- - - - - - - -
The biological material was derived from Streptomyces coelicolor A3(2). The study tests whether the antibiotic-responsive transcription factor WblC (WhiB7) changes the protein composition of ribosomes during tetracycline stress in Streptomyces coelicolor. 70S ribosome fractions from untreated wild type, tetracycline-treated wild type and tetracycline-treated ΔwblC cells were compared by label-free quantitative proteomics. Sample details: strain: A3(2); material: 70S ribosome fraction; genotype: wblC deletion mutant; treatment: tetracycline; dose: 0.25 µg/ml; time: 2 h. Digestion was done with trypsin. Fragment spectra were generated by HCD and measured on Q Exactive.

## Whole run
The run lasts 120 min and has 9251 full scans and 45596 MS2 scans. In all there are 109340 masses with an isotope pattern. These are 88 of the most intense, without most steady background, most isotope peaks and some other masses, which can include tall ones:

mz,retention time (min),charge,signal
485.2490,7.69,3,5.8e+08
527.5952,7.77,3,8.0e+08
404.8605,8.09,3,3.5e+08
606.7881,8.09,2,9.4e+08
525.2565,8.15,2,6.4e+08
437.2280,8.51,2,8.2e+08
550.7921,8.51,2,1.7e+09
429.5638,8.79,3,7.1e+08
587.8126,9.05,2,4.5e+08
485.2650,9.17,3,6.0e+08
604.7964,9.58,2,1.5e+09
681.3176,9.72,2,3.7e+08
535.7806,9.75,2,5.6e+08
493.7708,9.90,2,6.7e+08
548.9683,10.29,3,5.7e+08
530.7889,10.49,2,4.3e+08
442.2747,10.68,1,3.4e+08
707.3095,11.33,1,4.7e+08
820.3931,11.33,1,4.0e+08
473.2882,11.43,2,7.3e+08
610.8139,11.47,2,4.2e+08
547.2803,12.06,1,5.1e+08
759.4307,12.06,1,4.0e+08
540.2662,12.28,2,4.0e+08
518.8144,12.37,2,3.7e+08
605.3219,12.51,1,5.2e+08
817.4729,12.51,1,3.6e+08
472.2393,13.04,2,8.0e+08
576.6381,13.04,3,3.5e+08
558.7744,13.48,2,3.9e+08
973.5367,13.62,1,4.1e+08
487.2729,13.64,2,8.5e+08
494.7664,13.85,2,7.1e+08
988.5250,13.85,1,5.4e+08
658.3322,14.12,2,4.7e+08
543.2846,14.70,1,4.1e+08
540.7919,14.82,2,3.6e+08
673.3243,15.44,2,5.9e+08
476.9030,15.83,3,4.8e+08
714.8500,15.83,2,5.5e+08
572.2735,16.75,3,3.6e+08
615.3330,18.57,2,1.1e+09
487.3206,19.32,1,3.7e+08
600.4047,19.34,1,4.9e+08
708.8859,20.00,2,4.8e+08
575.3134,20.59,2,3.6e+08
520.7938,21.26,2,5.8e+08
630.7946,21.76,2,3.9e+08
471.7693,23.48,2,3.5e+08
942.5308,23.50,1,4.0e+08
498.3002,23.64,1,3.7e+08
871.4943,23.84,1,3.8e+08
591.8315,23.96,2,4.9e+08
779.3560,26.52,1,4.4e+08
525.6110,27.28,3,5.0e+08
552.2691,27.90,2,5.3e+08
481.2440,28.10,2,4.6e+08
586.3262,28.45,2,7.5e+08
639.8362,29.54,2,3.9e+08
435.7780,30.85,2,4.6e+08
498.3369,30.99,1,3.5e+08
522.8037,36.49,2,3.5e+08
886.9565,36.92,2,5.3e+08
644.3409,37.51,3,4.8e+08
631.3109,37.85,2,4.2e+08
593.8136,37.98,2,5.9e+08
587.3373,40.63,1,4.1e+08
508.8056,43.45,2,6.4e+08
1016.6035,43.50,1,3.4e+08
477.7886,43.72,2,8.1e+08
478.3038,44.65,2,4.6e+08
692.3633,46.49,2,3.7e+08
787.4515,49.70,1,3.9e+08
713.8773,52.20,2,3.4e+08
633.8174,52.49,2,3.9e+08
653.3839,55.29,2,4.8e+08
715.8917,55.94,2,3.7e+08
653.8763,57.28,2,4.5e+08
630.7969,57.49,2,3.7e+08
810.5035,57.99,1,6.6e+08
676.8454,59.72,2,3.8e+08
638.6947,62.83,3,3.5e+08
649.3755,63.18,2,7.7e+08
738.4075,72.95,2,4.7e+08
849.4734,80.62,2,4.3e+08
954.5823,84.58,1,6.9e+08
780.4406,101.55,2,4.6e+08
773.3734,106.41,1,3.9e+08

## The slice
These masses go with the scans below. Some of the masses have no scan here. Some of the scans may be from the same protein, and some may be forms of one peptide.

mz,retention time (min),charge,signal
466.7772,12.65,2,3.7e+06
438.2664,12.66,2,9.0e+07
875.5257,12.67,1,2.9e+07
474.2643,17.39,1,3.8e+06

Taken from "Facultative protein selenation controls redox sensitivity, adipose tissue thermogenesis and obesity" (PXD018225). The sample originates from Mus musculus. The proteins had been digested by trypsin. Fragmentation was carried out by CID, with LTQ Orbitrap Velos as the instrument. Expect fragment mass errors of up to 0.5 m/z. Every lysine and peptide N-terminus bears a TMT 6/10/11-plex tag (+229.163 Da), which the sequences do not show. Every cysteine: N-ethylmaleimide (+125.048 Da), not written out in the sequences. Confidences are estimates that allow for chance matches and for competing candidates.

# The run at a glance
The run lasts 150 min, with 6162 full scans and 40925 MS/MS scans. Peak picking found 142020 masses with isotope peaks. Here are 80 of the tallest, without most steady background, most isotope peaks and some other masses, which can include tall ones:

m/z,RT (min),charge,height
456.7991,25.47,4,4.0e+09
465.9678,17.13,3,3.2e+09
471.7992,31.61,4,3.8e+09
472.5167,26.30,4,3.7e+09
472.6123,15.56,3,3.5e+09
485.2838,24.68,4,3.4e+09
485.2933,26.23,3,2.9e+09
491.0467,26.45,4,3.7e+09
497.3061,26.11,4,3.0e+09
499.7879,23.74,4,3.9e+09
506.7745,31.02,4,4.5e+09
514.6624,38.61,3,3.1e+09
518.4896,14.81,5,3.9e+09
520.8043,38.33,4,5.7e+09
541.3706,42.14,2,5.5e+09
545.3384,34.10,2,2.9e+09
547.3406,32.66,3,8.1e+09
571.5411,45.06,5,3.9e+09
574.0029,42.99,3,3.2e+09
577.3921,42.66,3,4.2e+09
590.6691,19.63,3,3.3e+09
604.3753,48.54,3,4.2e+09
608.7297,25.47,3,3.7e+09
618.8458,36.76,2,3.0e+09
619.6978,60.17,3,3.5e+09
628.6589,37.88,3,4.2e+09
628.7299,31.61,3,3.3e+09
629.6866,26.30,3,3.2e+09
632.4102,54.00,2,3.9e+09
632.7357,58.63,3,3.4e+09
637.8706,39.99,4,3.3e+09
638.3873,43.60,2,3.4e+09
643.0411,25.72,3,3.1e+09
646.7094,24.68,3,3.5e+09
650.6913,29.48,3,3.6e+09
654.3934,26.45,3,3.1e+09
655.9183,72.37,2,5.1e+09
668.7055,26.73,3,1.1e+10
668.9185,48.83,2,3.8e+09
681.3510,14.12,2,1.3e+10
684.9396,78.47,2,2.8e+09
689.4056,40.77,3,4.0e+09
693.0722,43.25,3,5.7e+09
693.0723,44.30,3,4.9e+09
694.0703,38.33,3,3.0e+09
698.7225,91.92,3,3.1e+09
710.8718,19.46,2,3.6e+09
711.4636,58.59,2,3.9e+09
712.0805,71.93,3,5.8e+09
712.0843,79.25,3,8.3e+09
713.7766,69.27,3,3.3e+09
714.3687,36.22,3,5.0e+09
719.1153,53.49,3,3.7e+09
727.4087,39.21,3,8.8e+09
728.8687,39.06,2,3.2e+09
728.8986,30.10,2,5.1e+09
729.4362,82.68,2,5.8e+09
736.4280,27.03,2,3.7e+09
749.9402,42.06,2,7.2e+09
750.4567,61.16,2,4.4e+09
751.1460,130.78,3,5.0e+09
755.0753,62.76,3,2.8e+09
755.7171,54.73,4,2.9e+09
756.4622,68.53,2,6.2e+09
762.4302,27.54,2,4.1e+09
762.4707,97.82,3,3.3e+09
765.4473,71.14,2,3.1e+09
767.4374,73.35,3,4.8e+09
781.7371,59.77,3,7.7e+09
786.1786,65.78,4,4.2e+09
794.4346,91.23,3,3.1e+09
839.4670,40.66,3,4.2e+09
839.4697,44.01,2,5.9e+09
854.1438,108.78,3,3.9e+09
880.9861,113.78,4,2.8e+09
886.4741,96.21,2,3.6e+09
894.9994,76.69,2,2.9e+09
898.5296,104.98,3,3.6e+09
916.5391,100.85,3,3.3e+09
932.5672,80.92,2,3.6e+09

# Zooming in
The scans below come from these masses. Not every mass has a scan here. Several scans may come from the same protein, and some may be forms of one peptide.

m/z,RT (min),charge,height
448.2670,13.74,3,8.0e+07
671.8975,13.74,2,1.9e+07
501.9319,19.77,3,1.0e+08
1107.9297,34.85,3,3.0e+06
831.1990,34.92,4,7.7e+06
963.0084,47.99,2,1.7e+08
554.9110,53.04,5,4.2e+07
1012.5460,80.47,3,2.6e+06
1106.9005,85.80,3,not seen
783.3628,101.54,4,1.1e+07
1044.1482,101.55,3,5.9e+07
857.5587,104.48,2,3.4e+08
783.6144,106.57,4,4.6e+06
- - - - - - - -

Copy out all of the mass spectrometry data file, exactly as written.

The biological material was derived from Streptomyces coelicolor A3(2). The study tests whether the antibiotic-responsive transcription factor WblC (WhiB7) changes the protein composition of ribosomes during tetracycline stress in Streptomyces coelicolor. 70S ribosome fractions from untreated wild type, tetracycline-treated wild type and tetracycline-treated ΔwblC cells were compared by label-free quantitative proteomics. Sample details: strain: A3(2); material: 70S ribosome fraction; genotype: wblC deletion mutant; treatment: tetracycline; dose: 0.25 µg/ml; time: 2 h. Digestion was done with trypsin. Fragment spectra were generated by HCD and measured on Q Exactive.

## Whole run
The run lasts 120 min and has 9251 full scans and 45596 MS2 scans. In all there are 109340 masses with an isotope pattern. These are 88 of the most intense, without most steady background, most isotope peaks and some other masses, which can include tall ones:

mz,retention time (min),charge,signal
485.2490,7.69,3,5.8e+08
527.5952,7.77,3,8.0e+08
404.8605,8.09,3,3.5e+08
606.7881,8.09,2,9.4e+08
525.2565,8.15,2,6.4e+08
437.2280,8.51,2,8.2e+08
550.7921,8.51,2,1.7e+09
429.5638,8.79,3,7.1e+08
587.8126,9.05,2,4.5e+08
485.2650,9.17,3,6.0e+08
604.7964,9.58,2,1.5e+09
681.3176,9.72,2,3.7e+08
535.7806,9.75,2,5.6e+08
493.7708,9.90,2,6.7e+08
548.9683,10.29,3,5.7e+08
530.7889,10.49,2,4.3e+08
442.2747,10.68,1,3.4e+08
707.3095,11.33,1,4.7e+08
820.3931,11.33,1,4.0e+08
473.2882,11.43,2,7.3e+08
610.8139,11.47,2,4.2e+08
547.2803,12.06,1,5.1e+08
759.4307,12.06,1,4.0e+08
540.2662,12.28,2,4.0e+08
518.8144,12.37,2,3.7e+08
605.3219,12.51,1,5.2e+08
817.4729,12.51,1,3.6e+08
472.2393,13.04,2,8.0e+08
576.6381,13.04,3,3.5e+08
558.7744,13.48,2,3.9e+08
973.5367,13.62,1,4.1e+08
487.2729,13.64,2,8.5e+08
494.7664,13.85,2,7.1e+08
988.5250,13.85,1,5.4e+08
658.3322,14.12,2,4.7e+08
543.2846,14.70,1,4.1e+08
540.7919,14.82,2,3.6e+08
673.3243,15.44,2,5.9e+08
476.9030,15.83,3,4.8e+08
714.8500,15.83,2,5.5e+08
572.2735,16.75,3,3.6e+08
615.3330,18.57,2,1.1e+09
487.3206,19.32,1,3.7e+08
600.4047,19.34,1,4.9e+08
708.8859,20.00,2,4.8e+08
575.3134,20.59,2,3.6e+08
520.7938,21.26,2,5.8e+08
630.7946,21.76,2,3.9e+08
471.7693,23.48,2,3.5e+08
942.5308,23.50,1,4.0e+08
498.3002,23.64,1,3.7e+08
871.4943,23.84,1,3.8e+08
591.8315,23.96,2,4.9e+08
779.3560,26.52,1,4.4e+08
525.6110,27.28,3,5.0e+08
552.2691,27.90,2,5.3e+08
481.2440,28.10,2,4.6e+08
586.3262,28.45,2,7.5e+08
639.8362,29.54,2,3.9e+08
435.7780,30.85,2,4.6e+08
498.3369,30.99,1,3.5e+08
522.8037,36.49,2,3.5e+08
886.9565,36.92,2,5.3e+08
644.3409,37.51,3,4.8e+08
631.3109,37.85,2,4.2e+08
593.8136,37.98,2,5.9e+08
587.3373,40.63,1,4.1e+08
508.8056,43.45,2,6.4e+08
1016.6035,43.50,1,3.4e+08
477.7886,43.72,2,8.1e+08
478.3038,44.65,2,4.6e+08
692.3633,46.49,2,3.7e+08
787.4515,49.70,1,3.9e+08
713.8773,52.20,2,3.4e+08
633.8174,52.49,2,3.9e+08
653.3839,55.29,2,4.8e+08
715.8917,55.94,2,3.7e+08
653.8763,57.28,2,4.5e+08
630.7969,57.49,2,3.7e+08
810.5035,57.99,1,6.6e+08
676.8454,59.72,2,3.8e+08
638.6947,62.83,3,3.5e+08
649.3755,63.18,2,7.7e+08
738.4075,72.95,2,4.7e+08
849.4734,80.62,2,4.3e+08
954.5823,84.58,1,6.9e+08
780.4406,101.55,2,4.6e+08
773.3734,106.41,1,3.9e+08

## The slice
These masses go with the scans below. Some of the masses have no scan here. Some of the scans may be from the same protein, and some may be forms of one peptide.

mz,retention time (min),charge,signal
466.7772,12.65,2,3.7e+06
438.2664,12.66,2,9.0e+07
875.5257,12.67,1,2.9e+07
474.2643,17.39,1,3.8e+06

Taken from "Facultative protein selenation controls redox sensitivity, adipose tissue thermogenesis and obesity" (PXD018225). The sample originates from Mus musculus. The proteins had been digested by trypsin. Fragmentation was carried out by CID, with LTQ Orbitrap Velos as the instrument. Expect fragment mass errors of up to 0.5 m/z. Every lysine and peptide N-terminus bears a TMT 6/10/11-plex tag (+229.163 Da), which the sequences do not show. Every cysteine: N-ethylmaleimide (+125.048 Da), not written out in the sequences. Confidences are estimates that allow for chance matches and for competing candidates.

# The run at a glance
The run lasts 150 min, with 6162 full scans and 40925 MS/MS scans. Peak picking found 142020 masses with isotope peaks. Here are 80 of the tallest, without most steady background, most isotope peaks and some other masses, which can include tall ones:

m/z,RT (min),charge,height
456.7991,25.47,4,4.0e+09
465.9678,17.13,3,3.2e+09
471.7992,31.61,4,3.8e+09
472.5167,26.30,4,3.7e+09
472.6123,15.56,3,3.5e+09
485.2838,24.68,4,3.4e+09
485.2933,26.23,3,2.9e+09
491.0467,26.45,4,3.7e+09
497.3061,26.11,4,3.0e+09
499.7879,23.74,4,3.9e+09
506.7745,31.02,4,4.5e+09
514.6624,38.61,3,3.1e+09
518.4896,14.81,5,3.9e+09
520.8043,38.33,4,5.7e+09
541.3706,42.14,2,5.5e+09
545.3384,34.10,2,2.9e+09
547.3406,32.66,3,8.1e+09
571.5411,45.06,5,3.9e+09
574.0029,42.99,3,3.2e+09
577.3921,42.66,3,4.2e+09
590.6691,19.63,3,3.3e+09
604.3753,48.54,3,4.2e+09
608.7297,25.47,3,3.7e+09
618.8458,36.76,2,3.0e+09
619.6978,60.17,3,3.5e+09
628.6589,37.88,3,4.2e+09
628.7299,31.61,3,3.3e+09
629.6866,26.30,3,3.2e+09
632.4102,54.00,2,3.9e+09
632.7357,58.63,3,3.4e+09
637.8706,39.99,4,3.3e+09
638.3873,43.60,2,3.4e+09
643.0411,25.72,3,3.1e+09
646.7094,24.68,3,3.5e+09
650.6913,29.48,3,3.6e+09
654.3934,26.45,3,3.1e+09
655.9183,72.37,2,5.1e+09
668.7055,26.73,3,1.1e+10
668.9185,48.83,2,3.8e+09
681.3510,14.12,2,1.3e+10
684.9396,78.47,2,2.8e+09
689.4056,40.77,3,4.0e+09
693.0722,43.25,3,5.7e+09
693.0723,44.30,3,4.9e+09
694.0703,38.33,3,3.0e+09
698.7225,91.92,3,3.1e+09
710.8718,19.46,2,3.6e+09
711.4636,58.59,2,3.9e+09
712.0805,71.93,3,5.8e+09
712.0843,79.25,3,8.3e+09
713.7766,69.27,3,3.3e+09
714.3687,36.22,3,5.0e+09
719.1153,53.49,3,3.7e+09
727.4087,39.21,3,8.8e+09
728.8687,39.06,2,3.2e+09
728.8986,30.10,2,5.1e+09
729.4362,82.68,2,5.8e+09
736.4280,27.03,2,3.7e+09
749.9402,42.06,2,7.2e+09
750.4567,61.16,2,4.4e+09
751.1460,130.78,3,5.0e+09
755.0753,62.76,3,2.8e+09
755.7171,54.73,4,2.9e+09
756.4622,68.53,2,6.2e+09
762.4302,27.54,2,4.1e+09
762.4707,97.82,3,3.3e+09
765.4473,71.14,2,3.1e+09
767.4374,73.35,3,4.8e+09
781.7371,59.77,3,7.7e+09
786.1786,65.78,4,4.2e+09
794.4346,91.23,3,3.1e+09
839.4670,40.66,3,4.2e+09
839.4697,44.01,2,5.9e+09
854.1438,108.78,3,3.9e+09
880.9861,113.78,4,2.8e+09
886.4741,96.21,2,3.6e+09
894.9994,76.69,2,2.9e+09
898.5296,104.98,3,3.6e+09
916.5391,100.85,3,3.3e+09
932.5672,80.92,2,3.6e+09

# Zooming in
The scans below come from these masses. Not every mass has a scan here. Several scans may come from the same protein, and some may be forms of one peptide.

m/z,RT (min),charge,height
448.2670,13.74,3,8.0e+07
671.8975,13.74,2,1.9e+07
501.9319,19.77,3,1.0e+08
1107.9297,34.85,3,3.0e+06
831.1990,34.92,4,7.7e+06
963.0084,47.99,2,1.7e+08
554.9110,53.04,5,4.2e+07
1012.5460,80.47,3,2.6e+06
1106.9005,85.80,3,not seen
783.3628,101.54,4,1.1e+07
1044.1482,101.55,3,5.9e+07
857.5587,104.48,2,3.4e+08
783.6144,106.57,4,4.6e+06